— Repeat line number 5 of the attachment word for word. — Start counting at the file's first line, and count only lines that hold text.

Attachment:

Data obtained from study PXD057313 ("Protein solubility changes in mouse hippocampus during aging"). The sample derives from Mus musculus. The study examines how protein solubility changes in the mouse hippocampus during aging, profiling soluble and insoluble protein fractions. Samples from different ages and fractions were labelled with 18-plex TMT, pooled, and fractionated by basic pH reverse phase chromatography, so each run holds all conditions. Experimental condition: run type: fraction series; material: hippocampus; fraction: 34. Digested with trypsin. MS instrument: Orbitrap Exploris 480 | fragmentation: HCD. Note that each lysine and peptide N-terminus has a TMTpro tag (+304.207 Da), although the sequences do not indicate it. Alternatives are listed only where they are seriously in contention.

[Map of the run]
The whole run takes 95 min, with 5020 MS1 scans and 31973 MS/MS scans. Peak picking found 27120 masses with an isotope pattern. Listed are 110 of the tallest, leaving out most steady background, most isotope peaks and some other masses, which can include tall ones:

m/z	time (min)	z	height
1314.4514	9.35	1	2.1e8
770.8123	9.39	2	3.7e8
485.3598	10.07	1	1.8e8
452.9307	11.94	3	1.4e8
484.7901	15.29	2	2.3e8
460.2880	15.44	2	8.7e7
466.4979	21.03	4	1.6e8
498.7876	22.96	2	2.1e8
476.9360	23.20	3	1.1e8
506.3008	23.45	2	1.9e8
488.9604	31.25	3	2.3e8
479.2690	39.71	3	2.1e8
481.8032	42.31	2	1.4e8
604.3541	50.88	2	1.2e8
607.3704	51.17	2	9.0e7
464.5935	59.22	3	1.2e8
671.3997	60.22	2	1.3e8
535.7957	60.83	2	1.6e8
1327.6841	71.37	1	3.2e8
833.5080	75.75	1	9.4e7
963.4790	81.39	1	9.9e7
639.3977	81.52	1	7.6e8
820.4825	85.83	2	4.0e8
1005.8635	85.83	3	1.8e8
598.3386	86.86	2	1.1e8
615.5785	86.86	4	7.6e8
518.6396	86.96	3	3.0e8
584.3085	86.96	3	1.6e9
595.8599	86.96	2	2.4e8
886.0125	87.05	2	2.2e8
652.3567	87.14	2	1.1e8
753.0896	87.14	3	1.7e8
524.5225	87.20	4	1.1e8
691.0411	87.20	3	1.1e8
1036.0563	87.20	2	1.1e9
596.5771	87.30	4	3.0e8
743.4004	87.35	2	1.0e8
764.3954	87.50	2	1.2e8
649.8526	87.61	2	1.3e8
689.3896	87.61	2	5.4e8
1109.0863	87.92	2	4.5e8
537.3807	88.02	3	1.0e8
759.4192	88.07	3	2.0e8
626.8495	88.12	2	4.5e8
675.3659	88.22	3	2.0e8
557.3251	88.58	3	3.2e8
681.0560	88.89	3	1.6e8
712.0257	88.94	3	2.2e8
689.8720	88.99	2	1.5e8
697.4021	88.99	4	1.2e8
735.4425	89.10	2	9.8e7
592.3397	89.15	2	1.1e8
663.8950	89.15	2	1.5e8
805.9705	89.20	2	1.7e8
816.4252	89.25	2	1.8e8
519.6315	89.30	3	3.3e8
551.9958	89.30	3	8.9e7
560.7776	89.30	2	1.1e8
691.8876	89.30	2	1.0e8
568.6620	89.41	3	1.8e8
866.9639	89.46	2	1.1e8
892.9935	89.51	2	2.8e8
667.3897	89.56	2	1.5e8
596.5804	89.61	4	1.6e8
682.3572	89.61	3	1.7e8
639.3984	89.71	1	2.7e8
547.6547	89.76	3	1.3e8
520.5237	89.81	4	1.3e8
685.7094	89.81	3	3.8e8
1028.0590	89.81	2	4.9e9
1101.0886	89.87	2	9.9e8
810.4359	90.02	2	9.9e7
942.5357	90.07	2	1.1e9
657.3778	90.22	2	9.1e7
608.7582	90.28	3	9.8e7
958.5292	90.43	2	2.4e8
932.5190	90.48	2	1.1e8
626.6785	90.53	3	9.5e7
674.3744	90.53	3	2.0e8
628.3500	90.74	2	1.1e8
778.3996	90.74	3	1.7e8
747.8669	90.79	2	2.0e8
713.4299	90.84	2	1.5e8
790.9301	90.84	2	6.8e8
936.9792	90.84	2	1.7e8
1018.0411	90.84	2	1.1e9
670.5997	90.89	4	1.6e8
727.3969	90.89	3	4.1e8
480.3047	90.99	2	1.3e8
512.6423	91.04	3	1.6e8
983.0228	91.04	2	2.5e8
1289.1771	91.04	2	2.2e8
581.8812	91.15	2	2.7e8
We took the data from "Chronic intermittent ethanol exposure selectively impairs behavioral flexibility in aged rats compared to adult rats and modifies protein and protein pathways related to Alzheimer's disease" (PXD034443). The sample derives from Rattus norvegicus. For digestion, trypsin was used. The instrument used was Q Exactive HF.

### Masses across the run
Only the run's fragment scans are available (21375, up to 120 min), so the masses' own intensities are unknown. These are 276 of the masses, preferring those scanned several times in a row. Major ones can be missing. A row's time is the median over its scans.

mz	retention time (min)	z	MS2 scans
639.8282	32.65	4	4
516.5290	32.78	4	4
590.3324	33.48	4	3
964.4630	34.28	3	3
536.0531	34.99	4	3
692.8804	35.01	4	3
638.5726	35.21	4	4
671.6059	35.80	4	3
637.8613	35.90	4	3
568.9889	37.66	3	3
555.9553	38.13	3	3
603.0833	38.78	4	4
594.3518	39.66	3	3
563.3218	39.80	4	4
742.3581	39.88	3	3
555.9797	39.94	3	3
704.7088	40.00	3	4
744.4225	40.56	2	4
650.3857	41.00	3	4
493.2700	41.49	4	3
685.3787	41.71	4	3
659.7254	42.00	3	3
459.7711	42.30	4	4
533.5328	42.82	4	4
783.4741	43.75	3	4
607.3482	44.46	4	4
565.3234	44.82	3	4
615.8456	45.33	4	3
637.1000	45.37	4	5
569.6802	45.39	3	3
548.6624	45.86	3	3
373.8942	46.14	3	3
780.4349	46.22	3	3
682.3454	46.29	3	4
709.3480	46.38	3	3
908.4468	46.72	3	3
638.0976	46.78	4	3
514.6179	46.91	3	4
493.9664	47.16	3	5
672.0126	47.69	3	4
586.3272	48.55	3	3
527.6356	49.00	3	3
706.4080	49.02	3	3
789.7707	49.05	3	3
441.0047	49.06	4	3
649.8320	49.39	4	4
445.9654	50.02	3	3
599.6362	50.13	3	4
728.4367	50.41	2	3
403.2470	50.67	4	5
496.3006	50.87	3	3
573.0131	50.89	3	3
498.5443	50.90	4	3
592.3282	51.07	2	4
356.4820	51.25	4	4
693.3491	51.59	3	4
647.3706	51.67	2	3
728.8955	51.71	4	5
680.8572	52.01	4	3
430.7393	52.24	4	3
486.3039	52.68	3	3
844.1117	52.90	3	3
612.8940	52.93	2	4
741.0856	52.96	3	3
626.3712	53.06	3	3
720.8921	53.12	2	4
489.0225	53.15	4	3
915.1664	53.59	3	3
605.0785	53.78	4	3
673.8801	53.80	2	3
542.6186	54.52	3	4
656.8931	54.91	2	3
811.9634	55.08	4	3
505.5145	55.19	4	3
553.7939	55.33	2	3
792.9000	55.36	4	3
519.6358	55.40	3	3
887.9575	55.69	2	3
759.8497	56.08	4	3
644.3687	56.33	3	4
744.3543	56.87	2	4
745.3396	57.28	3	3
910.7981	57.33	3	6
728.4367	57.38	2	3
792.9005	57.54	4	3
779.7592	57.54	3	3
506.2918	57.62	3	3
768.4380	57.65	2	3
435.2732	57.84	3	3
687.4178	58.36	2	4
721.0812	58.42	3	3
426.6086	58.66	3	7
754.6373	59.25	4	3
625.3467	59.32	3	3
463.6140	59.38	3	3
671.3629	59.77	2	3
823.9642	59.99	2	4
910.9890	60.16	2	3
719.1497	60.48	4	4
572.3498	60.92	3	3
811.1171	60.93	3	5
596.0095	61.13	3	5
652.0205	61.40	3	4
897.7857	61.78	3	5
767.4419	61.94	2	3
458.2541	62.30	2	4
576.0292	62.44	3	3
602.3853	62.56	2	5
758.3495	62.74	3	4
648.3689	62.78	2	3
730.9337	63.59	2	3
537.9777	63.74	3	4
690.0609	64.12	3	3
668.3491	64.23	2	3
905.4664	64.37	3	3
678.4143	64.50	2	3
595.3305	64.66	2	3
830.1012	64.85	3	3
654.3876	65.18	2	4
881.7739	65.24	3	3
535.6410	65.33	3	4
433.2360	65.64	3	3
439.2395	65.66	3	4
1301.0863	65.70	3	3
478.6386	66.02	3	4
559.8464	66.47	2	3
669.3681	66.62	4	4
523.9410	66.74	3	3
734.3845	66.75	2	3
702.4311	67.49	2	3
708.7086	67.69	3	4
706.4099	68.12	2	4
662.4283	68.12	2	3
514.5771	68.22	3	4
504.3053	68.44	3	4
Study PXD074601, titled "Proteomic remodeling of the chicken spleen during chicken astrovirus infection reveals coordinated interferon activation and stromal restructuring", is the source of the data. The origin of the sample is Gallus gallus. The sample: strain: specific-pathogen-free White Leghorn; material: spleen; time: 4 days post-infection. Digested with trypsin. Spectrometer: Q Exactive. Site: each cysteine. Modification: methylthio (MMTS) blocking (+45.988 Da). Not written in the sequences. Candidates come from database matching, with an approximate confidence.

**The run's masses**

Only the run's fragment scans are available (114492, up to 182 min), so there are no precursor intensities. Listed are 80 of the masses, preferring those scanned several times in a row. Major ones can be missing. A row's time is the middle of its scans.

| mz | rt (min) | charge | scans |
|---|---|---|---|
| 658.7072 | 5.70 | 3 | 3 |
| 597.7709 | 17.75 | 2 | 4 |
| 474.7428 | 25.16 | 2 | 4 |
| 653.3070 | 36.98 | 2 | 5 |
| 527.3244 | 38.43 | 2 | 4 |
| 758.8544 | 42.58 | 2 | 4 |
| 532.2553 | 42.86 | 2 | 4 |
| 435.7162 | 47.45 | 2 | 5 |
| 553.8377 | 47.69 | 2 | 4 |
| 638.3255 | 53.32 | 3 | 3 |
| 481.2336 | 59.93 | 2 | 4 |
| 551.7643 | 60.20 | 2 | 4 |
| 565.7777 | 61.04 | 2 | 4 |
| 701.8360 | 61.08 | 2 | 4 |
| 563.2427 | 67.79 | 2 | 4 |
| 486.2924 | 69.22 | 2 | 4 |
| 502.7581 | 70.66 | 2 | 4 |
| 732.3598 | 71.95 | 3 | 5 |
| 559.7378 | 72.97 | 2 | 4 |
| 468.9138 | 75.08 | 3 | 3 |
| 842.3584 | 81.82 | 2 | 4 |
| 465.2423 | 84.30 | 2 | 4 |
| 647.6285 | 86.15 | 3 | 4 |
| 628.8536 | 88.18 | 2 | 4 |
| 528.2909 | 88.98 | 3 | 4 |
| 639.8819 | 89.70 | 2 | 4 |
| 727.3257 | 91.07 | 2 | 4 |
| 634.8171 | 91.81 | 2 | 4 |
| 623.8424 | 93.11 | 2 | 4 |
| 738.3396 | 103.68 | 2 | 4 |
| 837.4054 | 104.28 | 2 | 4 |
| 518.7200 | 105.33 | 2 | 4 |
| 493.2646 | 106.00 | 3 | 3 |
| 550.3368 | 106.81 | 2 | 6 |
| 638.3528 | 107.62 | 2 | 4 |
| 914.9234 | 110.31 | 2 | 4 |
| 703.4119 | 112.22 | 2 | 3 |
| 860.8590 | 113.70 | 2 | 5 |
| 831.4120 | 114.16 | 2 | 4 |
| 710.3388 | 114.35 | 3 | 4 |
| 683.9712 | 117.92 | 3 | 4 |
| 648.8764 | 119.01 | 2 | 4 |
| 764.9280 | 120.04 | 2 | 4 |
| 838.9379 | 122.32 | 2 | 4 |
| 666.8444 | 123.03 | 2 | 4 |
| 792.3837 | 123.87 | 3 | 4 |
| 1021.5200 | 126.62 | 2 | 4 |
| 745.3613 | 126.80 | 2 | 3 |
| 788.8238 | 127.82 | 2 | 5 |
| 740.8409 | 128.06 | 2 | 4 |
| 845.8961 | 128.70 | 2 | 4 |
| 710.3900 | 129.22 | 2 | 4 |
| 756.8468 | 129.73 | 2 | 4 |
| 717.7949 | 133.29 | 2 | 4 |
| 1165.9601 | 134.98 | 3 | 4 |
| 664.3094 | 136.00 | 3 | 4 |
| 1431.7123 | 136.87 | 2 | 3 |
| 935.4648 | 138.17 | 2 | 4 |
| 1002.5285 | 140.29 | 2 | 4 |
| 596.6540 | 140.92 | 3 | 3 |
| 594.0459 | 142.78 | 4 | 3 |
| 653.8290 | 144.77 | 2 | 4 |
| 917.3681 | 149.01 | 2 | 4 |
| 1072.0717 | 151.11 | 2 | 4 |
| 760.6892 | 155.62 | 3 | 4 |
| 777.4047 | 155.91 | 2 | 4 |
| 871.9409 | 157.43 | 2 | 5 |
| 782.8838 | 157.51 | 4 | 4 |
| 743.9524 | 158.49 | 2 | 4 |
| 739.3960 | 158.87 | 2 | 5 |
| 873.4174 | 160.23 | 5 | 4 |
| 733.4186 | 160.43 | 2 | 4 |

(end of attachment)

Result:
1314.4514	9.35	1	2.1e8